Yeah, but it didn't. I wanted to say whose soap is it. That was not one of the options
Weird, because that same translation didn't work today (2018.02.13)...
Does the Italian cover both uses?
Whose soap? is distinctly a question of selection, with the owner of each of the soaps already known. Person A says, "You've run out? Use someone else's soap." Then person B asks, "Whose soap?" In this situation "Whose is the soap?" is incorrect.
Whose is the soap? indicates there is some soap present, the owner of which is not known. In this situation "Whose soap?" is incorrect.
I can conceive the idea that both uses might be phrased the same in Italian. But I don't know this to be true. Is it?
"Whose is the soap"......as an English/American translation simply sounds awkward. Why not "whose soap is this?".
More commonly, I think, would be "Whose soap is it?", though not technically a correctly structured sentence.
I would think that either "Whose soap?" or "Whose soap is this?" would be natural and correct; while "whose is the soap?" is awkward.
Very awkward, it is not a correct structure, as English speakers we do say 'whose soap is this?'.
Totally agree and I have never heard anyone say 'whose is the soap'. Is this actually how is would be said in Italy?
As a native English speaker this is really not a proper structure as we never say "whose is the soap?".
This is true but we are not learning English. It is confusing and confoundingly wonderful.
No, but we're English speakers (at least, presumably that's the audience for this course).
Not really. I mean the structure might be correct, but as a native English speaker, the sentence sounds awkward and would never be worded that way. One might say, "whose soap is this?" or simply, "whose soap?"
Really?! Sounds very awkward to me. I would never say that. I'd say "whose soap is it" and never " whose is the soap".
if you ask "who is the soap?" the answer might be "you are the soap." it would be a silly answer for a silly question.
Yes, perfectly valid structure, but awkward and not one that most people would use.
Its correct, but I wouldnt expect a native speaker of American English to say it like that, at least from where Im from
it is definitely not normal English structure, except perhaps in the White House
Where are you from? No doubt there's regional differences that affects whether it sounds natural. To my ear it does not
The word "this" is not in the options off words to choose or else, that's what I would've selected. So, I just selected "whose soap" and it was marked wrong.
That doesn't sound natural in English. You could say, "To whom does the soap belong?" (Native US English speaker_
I hope the Italian sentences are correct, which is what really matters here. Because, very often, Duolingo's translation in English is not idiomatic English.
"Whose soap is this ?" or "Whom does this soap belong to ?" seem to be more appropriate and idiomatic English.
One does not say Whose is the soap in American English usually. One would say Whose soap is this, is it, or Whose soap.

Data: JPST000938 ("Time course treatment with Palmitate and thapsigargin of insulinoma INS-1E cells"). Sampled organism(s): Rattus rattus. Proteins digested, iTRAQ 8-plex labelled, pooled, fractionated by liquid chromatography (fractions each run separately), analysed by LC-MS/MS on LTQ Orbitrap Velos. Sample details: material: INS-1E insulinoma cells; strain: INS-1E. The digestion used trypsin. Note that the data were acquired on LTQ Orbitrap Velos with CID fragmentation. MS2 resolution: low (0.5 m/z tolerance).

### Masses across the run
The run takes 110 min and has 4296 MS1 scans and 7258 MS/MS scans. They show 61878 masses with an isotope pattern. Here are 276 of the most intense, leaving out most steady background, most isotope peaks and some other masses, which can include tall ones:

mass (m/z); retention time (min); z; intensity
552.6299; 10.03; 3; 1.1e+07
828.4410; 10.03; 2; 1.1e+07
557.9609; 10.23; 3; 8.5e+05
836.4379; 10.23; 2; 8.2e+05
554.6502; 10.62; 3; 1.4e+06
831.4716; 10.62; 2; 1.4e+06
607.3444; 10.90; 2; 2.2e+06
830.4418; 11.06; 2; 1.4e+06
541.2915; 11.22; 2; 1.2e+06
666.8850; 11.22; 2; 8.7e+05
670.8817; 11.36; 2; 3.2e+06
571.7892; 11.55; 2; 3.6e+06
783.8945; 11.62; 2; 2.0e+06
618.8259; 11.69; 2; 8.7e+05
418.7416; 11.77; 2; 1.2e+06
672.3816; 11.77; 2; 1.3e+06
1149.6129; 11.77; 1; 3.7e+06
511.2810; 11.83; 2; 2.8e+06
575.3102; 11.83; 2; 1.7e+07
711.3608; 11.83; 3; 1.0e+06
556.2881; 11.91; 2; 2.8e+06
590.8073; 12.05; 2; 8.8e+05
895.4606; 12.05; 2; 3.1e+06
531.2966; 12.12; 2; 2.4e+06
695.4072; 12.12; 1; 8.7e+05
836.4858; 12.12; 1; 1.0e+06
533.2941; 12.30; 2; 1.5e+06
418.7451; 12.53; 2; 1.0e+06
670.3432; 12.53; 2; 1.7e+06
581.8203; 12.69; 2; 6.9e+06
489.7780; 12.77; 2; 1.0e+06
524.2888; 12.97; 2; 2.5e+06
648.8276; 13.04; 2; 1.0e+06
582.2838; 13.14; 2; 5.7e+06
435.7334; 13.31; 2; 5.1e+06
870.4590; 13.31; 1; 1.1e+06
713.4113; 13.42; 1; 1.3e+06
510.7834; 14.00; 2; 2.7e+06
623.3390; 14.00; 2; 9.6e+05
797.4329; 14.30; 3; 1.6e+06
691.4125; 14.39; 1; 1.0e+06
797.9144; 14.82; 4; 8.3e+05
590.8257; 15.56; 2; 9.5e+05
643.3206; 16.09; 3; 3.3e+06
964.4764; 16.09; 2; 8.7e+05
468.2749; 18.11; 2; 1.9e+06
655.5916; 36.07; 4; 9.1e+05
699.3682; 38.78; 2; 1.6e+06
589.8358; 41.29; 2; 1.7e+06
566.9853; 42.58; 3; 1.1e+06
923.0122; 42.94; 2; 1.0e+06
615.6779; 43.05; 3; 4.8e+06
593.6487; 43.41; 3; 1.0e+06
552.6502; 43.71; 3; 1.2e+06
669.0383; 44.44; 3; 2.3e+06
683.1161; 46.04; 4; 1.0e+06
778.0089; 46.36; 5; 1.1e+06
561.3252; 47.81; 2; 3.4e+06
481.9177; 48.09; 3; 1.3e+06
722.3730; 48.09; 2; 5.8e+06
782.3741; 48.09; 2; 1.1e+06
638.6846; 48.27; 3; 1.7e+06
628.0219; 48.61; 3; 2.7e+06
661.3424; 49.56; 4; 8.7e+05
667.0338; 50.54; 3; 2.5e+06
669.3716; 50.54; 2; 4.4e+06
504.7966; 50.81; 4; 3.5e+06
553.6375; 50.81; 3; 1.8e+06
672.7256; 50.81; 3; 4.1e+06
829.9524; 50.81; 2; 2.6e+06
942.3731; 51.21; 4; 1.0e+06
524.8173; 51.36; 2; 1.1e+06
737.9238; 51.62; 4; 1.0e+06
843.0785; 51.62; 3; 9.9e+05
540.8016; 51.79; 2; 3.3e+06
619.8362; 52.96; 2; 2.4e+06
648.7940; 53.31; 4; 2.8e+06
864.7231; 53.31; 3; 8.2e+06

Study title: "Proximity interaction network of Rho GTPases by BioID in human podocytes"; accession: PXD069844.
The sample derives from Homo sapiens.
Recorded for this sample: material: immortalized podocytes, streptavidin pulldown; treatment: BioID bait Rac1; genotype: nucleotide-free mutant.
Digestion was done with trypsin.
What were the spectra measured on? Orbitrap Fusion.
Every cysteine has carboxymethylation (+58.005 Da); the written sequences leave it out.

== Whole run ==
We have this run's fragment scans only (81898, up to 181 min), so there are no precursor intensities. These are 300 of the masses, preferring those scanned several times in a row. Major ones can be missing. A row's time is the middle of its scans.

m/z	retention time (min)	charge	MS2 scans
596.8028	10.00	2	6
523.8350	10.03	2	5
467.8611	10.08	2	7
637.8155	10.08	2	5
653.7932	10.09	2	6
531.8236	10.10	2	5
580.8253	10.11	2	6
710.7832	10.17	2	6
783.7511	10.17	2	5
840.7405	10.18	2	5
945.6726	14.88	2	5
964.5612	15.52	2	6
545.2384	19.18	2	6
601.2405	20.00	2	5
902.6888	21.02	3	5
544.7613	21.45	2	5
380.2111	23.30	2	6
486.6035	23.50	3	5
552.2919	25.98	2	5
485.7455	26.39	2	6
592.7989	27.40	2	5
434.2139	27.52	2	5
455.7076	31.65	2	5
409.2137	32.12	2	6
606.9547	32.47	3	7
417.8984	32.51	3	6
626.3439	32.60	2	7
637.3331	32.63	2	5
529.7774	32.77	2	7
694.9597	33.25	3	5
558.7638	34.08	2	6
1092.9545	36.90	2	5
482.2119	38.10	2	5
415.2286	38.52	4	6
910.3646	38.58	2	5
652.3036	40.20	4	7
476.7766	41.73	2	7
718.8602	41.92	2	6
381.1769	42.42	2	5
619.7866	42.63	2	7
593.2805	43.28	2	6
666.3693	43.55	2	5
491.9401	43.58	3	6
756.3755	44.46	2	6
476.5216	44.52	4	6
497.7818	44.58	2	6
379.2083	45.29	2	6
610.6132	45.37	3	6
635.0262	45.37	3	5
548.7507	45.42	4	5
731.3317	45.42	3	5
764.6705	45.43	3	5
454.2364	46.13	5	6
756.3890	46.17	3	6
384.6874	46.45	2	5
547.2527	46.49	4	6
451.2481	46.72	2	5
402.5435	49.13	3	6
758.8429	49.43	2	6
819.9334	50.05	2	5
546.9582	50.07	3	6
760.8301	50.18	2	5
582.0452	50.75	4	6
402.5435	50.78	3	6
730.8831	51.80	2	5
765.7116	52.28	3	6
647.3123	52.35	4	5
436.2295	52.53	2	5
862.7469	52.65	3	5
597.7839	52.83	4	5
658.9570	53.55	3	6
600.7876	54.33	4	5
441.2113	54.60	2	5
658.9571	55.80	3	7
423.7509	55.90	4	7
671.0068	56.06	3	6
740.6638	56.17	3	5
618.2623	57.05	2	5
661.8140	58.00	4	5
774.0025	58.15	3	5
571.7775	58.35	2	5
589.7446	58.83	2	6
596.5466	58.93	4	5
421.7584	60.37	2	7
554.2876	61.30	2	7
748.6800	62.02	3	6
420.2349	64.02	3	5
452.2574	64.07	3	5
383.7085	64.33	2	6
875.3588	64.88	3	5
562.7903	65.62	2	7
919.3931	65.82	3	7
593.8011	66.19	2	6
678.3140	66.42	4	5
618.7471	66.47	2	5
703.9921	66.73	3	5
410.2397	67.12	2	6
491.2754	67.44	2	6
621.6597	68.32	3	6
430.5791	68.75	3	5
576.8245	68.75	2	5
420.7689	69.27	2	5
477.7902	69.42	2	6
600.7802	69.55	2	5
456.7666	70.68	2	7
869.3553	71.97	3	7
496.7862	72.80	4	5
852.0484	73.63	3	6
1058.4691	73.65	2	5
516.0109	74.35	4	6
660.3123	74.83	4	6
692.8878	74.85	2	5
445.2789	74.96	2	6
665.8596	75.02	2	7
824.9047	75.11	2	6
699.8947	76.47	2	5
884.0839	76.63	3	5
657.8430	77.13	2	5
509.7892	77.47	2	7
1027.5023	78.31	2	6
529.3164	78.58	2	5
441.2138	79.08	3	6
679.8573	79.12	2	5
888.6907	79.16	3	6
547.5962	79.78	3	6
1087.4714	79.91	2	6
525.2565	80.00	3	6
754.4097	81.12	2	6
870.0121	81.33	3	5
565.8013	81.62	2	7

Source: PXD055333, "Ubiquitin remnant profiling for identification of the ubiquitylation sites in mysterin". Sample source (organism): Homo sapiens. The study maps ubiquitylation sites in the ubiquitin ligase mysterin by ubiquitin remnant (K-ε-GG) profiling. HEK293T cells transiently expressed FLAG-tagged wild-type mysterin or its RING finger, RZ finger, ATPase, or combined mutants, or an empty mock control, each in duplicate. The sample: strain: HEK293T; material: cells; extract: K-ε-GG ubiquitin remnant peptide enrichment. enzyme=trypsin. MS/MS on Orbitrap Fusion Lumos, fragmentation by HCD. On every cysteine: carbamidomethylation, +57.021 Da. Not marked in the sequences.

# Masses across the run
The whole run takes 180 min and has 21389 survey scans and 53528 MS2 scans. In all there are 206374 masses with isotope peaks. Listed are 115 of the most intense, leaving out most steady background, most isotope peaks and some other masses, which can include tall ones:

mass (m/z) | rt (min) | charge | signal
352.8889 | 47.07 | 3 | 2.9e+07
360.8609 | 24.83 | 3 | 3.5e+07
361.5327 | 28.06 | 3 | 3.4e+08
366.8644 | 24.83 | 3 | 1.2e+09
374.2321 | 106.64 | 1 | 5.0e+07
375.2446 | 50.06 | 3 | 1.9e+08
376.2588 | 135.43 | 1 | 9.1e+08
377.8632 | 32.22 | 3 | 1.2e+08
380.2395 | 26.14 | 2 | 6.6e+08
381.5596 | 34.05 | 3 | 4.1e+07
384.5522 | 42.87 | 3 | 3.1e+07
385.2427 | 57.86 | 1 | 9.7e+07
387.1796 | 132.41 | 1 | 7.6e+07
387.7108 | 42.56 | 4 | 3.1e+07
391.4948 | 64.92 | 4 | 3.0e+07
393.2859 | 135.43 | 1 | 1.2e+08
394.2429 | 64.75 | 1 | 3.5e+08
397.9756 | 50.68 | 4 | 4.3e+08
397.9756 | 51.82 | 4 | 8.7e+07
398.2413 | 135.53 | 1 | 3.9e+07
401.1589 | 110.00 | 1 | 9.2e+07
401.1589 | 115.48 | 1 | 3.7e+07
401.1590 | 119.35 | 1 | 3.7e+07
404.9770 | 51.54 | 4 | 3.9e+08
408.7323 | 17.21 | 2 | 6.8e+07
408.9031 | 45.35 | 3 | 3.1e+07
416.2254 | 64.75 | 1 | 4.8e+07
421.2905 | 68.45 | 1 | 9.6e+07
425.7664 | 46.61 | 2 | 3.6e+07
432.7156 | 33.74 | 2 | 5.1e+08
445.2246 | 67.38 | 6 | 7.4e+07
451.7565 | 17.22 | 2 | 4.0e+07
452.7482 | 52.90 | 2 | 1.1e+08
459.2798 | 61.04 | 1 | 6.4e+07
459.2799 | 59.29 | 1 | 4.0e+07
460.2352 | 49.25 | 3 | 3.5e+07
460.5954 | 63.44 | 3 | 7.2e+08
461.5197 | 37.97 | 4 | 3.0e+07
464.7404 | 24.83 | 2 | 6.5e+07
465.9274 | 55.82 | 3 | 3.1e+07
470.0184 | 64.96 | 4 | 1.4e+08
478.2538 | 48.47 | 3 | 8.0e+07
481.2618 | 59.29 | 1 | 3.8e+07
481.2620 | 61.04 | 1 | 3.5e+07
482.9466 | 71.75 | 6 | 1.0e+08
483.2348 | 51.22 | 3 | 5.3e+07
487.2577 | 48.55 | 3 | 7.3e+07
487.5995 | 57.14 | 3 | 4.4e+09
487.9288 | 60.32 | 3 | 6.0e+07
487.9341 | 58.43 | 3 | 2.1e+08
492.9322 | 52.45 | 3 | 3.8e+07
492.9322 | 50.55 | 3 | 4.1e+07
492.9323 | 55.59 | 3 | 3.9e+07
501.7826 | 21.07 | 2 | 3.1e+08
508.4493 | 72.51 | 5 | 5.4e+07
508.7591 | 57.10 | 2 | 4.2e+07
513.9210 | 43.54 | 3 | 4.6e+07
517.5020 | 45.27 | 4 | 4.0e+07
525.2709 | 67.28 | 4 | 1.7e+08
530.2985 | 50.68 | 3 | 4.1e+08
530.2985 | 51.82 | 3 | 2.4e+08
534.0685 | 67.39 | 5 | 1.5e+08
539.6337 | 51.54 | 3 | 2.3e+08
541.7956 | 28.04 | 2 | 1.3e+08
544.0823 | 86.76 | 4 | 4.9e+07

Whose is the soap? Who has ever said that who speaks english as mothertongue. Only an idiot
It's a free program so there will be some mistakes. This is clearly one of them. It is very doubtful that this translation was created by anyone with any experience speaking English. Unless of course you are dressing up as soap for Halloween.
Do you remember that sentence about the coat: "Di chi è il cappotto?" And the translation they marked wrong: "whose coat is it?" And that they accepted only "whose the coat is?". Really Duolingo? Really?
I would like to point out that there is colloquial and formal English. This translation you could use in colloquial but I not in formal English. While this Duo is not perfect, realize it is working through a computer. Sometimes the "word bank" is incomplete and I just type in the missing words. "Di chi" does translate as "whose" in an Italian/English dictionary.
Why don't you change the English sentence as it is obviously wrong?( Cp. Native speakers' comments) Or you should add the word 'is' to say: Whose soap is it?
I wrote «whose soap is this», and it is rejected. The correct answer is given as «whose is the soap» which, I find quite unheard of, a bit gauche, and very 'eardrum scratching'. I kindly request from the administrators that my answer be accepted as correct.
'Whose soap is it?' is a correct and acceptable translation. However, the offered translation of 'Whose is the soap?' makes me wonder how DL teaches English! This awkward sentence structure could be mistakenly interpreted as someone questioning if the Subject 'Whose" is 'soap.'
Whose is the soap? Really?! What an awkward translation. I tried "Whose soap is this?" thinking that sounded like something that is actually said. Learning is rough somedays.
the literal translation is "of who is the soap" why doesn't the literal translation work here?
I'm not totally sure, but i think you have right, because "Whose" doesn't fit properly, it should be "of who is the soap?"